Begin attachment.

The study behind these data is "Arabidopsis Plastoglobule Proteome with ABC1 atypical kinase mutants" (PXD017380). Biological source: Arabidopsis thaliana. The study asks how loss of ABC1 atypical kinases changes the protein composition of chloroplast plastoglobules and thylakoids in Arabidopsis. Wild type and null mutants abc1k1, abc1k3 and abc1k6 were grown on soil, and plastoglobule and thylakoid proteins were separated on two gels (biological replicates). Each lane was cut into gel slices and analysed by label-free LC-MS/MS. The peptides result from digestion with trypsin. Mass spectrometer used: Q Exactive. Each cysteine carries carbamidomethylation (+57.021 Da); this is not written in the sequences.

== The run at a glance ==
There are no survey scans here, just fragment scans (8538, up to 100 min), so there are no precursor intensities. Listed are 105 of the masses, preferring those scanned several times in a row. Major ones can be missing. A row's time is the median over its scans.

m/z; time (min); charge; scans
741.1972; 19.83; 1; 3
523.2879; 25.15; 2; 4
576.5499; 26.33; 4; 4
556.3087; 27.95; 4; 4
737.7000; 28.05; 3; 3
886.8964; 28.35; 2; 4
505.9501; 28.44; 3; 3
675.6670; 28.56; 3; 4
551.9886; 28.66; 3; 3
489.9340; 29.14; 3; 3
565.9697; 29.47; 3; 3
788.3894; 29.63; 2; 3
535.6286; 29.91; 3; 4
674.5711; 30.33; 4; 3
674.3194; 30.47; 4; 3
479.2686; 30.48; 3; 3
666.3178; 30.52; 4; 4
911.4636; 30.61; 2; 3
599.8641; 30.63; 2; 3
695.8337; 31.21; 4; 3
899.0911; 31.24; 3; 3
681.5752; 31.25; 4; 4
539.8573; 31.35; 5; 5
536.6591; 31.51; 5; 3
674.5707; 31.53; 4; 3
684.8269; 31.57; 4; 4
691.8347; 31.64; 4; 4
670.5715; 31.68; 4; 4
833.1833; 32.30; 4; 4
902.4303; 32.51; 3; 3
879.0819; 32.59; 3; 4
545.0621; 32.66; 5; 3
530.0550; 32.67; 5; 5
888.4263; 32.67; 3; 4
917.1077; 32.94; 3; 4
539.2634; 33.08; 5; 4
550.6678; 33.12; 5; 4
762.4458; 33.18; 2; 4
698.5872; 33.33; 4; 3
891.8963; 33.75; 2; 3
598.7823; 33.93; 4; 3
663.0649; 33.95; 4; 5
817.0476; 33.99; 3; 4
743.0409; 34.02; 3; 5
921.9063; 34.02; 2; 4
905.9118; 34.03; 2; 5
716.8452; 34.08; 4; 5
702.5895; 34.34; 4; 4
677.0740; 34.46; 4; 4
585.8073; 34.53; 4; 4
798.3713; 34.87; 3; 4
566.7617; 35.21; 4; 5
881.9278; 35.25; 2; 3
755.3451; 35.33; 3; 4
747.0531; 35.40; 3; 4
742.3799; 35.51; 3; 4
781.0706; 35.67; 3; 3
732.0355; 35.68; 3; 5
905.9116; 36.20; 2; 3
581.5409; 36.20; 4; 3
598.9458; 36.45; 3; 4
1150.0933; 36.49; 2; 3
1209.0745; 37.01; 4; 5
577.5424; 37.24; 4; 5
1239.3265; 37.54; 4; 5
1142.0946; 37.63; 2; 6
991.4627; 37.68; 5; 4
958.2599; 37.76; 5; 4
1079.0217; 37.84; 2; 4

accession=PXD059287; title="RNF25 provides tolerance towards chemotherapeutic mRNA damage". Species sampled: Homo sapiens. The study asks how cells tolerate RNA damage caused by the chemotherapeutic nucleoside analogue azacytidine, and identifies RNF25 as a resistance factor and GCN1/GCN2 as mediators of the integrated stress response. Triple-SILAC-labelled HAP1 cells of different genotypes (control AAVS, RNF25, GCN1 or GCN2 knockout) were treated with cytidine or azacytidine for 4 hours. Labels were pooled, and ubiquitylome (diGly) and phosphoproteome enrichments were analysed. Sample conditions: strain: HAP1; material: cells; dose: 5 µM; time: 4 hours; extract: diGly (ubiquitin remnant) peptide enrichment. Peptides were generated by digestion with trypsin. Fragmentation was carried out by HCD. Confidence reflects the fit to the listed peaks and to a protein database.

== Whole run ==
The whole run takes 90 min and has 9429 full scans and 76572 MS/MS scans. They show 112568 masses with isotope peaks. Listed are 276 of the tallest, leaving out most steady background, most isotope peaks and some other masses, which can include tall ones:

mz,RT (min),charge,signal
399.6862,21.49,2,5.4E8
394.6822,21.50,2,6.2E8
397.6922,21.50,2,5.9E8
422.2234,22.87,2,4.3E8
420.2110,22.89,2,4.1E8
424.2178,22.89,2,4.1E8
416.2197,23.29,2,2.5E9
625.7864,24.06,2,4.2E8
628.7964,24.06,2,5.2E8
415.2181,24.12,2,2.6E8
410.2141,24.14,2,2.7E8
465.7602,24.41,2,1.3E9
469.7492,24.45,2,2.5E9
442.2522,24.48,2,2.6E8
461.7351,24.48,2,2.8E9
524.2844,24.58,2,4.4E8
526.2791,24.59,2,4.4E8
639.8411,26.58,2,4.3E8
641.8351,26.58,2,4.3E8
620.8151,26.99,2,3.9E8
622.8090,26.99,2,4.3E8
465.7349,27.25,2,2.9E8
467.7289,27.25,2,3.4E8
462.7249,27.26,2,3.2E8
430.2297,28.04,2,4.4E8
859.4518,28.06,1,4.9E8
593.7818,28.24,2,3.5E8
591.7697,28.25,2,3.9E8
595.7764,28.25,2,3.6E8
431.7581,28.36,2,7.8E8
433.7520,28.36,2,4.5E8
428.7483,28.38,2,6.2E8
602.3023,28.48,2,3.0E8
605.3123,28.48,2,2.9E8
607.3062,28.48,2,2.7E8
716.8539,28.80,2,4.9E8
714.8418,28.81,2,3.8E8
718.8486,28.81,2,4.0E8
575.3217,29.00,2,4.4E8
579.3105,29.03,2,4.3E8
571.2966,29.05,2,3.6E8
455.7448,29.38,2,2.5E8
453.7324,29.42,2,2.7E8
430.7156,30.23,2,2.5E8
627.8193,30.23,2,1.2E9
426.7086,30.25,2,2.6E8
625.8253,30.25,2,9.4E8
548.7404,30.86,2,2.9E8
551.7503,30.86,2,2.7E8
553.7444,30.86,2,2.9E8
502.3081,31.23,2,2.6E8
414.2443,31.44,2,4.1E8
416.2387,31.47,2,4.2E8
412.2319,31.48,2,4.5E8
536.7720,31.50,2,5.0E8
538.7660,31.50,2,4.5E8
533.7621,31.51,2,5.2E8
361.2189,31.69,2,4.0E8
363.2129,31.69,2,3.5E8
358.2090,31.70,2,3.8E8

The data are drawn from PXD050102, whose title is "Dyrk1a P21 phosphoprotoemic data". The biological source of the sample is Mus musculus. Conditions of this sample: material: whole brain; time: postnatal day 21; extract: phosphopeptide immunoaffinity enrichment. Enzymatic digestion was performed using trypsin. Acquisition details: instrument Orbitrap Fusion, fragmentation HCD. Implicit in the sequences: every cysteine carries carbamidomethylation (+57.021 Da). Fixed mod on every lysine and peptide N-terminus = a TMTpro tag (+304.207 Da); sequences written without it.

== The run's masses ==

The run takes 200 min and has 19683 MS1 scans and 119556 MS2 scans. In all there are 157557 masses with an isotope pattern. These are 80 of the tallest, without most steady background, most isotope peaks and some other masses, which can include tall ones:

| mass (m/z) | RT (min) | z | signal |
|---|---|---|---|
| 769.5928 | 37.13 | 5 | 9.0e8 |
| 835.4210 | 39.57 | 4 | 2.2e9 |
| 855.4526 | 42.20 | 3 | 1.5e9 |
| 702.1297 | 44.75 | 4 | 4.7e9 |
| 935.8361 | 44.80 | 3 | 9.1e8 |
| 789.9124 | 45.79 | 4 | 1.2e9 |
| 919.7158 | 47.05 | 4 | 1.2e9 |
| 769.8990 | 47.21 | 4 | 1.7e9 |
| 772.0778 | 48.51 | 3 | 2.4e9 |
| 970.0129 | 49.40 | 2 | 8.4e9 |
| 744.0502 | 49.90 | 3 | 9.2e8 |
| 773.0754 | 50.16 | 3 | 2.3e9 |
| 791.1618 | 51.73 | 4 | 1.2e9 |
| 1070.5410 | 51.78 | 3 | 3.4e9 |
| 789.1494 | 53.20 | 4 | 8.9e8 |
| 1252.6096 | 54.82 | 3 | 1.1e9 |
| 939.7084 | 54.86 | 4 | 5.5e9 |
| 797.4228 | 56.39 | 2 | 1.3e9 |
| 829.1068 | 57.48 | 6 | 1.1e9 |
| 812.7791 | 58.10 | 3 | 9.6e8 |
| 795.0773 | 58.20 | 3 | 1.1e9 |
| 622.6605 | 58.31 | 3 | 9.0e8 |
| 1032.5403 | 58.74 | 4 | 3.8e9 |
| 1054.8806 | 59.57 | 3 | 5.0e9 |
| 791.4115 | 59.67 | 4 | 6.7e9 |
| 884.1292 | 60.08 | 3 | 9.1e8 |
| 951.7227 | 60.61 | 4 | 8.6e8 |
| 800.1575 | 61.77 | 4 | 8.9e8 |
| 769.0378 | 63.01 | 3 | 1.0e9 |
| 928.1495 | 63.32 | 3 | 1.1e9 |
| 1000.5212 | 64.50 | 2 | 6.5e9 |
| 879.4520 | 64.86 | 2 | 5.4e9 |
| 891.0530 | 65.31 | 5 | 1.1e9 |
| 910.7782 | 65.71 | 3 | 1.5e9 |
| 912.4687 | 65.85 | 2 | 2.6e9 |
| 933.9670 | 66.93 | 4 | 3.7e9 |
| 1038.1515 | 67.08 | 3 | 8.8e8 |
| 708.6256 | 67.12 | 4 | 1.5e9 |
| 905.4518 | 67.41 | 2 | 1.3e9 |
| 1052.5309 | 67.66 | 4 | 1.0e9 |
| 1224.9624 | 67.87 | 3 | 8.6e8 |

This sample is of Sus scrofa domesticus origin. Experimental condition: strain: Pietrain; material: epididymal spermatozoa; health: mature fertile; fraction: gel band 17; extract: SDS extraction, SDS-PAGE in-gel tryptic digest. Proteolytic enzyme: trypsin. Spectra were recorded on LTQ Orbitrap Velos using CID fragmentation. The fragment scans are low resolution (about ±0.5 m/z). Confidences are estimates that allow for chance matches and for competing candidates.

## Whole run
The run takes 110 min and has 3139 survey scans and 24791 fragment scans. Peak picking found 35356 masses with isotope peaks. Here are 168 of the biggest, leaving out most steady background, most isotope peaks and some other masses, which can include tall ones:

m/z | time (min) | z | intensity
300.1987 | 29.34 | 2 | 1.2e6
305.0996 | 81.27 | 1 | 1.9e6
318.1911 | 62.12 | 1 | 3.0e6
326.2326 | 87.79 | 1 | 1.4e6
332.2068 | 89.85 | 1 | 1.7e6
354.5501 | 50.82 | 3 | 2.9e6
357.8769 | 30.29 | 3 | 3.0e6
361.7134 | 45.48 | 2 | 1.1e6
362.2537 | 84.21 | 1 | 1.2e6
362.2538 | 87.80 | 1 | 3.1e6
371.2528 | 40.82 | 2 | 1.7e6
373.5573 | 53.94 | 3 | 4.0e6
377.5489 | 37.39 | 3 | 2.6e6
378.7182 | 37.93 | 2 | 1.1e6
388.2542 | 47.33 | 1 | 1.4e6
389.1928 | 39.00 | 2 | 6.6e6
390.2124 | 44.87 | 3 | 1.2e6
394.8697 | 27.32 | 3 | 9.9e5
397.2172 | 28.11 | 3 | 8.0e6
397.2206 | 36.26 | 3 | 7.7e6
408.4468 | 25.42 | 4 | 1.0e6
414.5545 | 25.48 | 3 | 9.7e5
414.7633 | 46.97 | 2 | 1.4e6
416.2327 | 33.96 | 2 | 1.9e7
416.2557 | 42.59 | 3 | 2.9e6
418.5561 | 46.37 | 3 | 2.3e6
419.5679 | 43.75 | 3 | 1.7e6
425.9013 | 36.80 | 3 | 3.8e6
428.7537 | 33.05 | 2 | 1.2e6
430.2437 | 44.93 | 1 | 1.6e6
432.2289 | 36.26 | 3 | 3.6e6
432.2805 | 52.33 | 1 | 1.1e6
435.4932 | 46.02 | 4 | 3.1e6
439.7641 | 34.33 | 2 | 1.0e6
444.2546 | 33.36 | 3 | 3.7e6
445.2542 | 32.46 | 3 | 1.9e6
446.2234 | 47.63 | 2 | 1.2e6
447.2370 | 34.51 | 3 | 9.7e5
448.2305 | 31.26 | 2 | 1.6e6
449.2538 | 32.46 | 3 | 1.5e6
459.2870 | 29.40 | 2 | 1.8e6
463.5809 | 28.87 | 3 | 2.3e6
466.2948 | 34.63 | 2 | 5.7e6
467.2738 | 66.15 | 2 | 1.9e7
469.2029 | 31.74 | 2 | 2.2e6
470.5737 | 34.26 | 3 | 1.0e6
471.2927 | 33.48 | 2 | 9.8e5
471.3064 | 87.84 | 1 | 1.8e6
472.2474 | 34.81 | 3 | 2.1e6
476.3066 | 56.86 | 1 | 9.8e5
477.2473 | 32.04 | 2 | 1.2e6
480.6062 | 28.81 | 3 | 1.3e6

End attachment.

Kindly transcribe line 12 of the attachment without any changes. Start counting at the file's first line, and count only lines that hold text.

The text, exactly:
675.6670; 28.56; 3; 4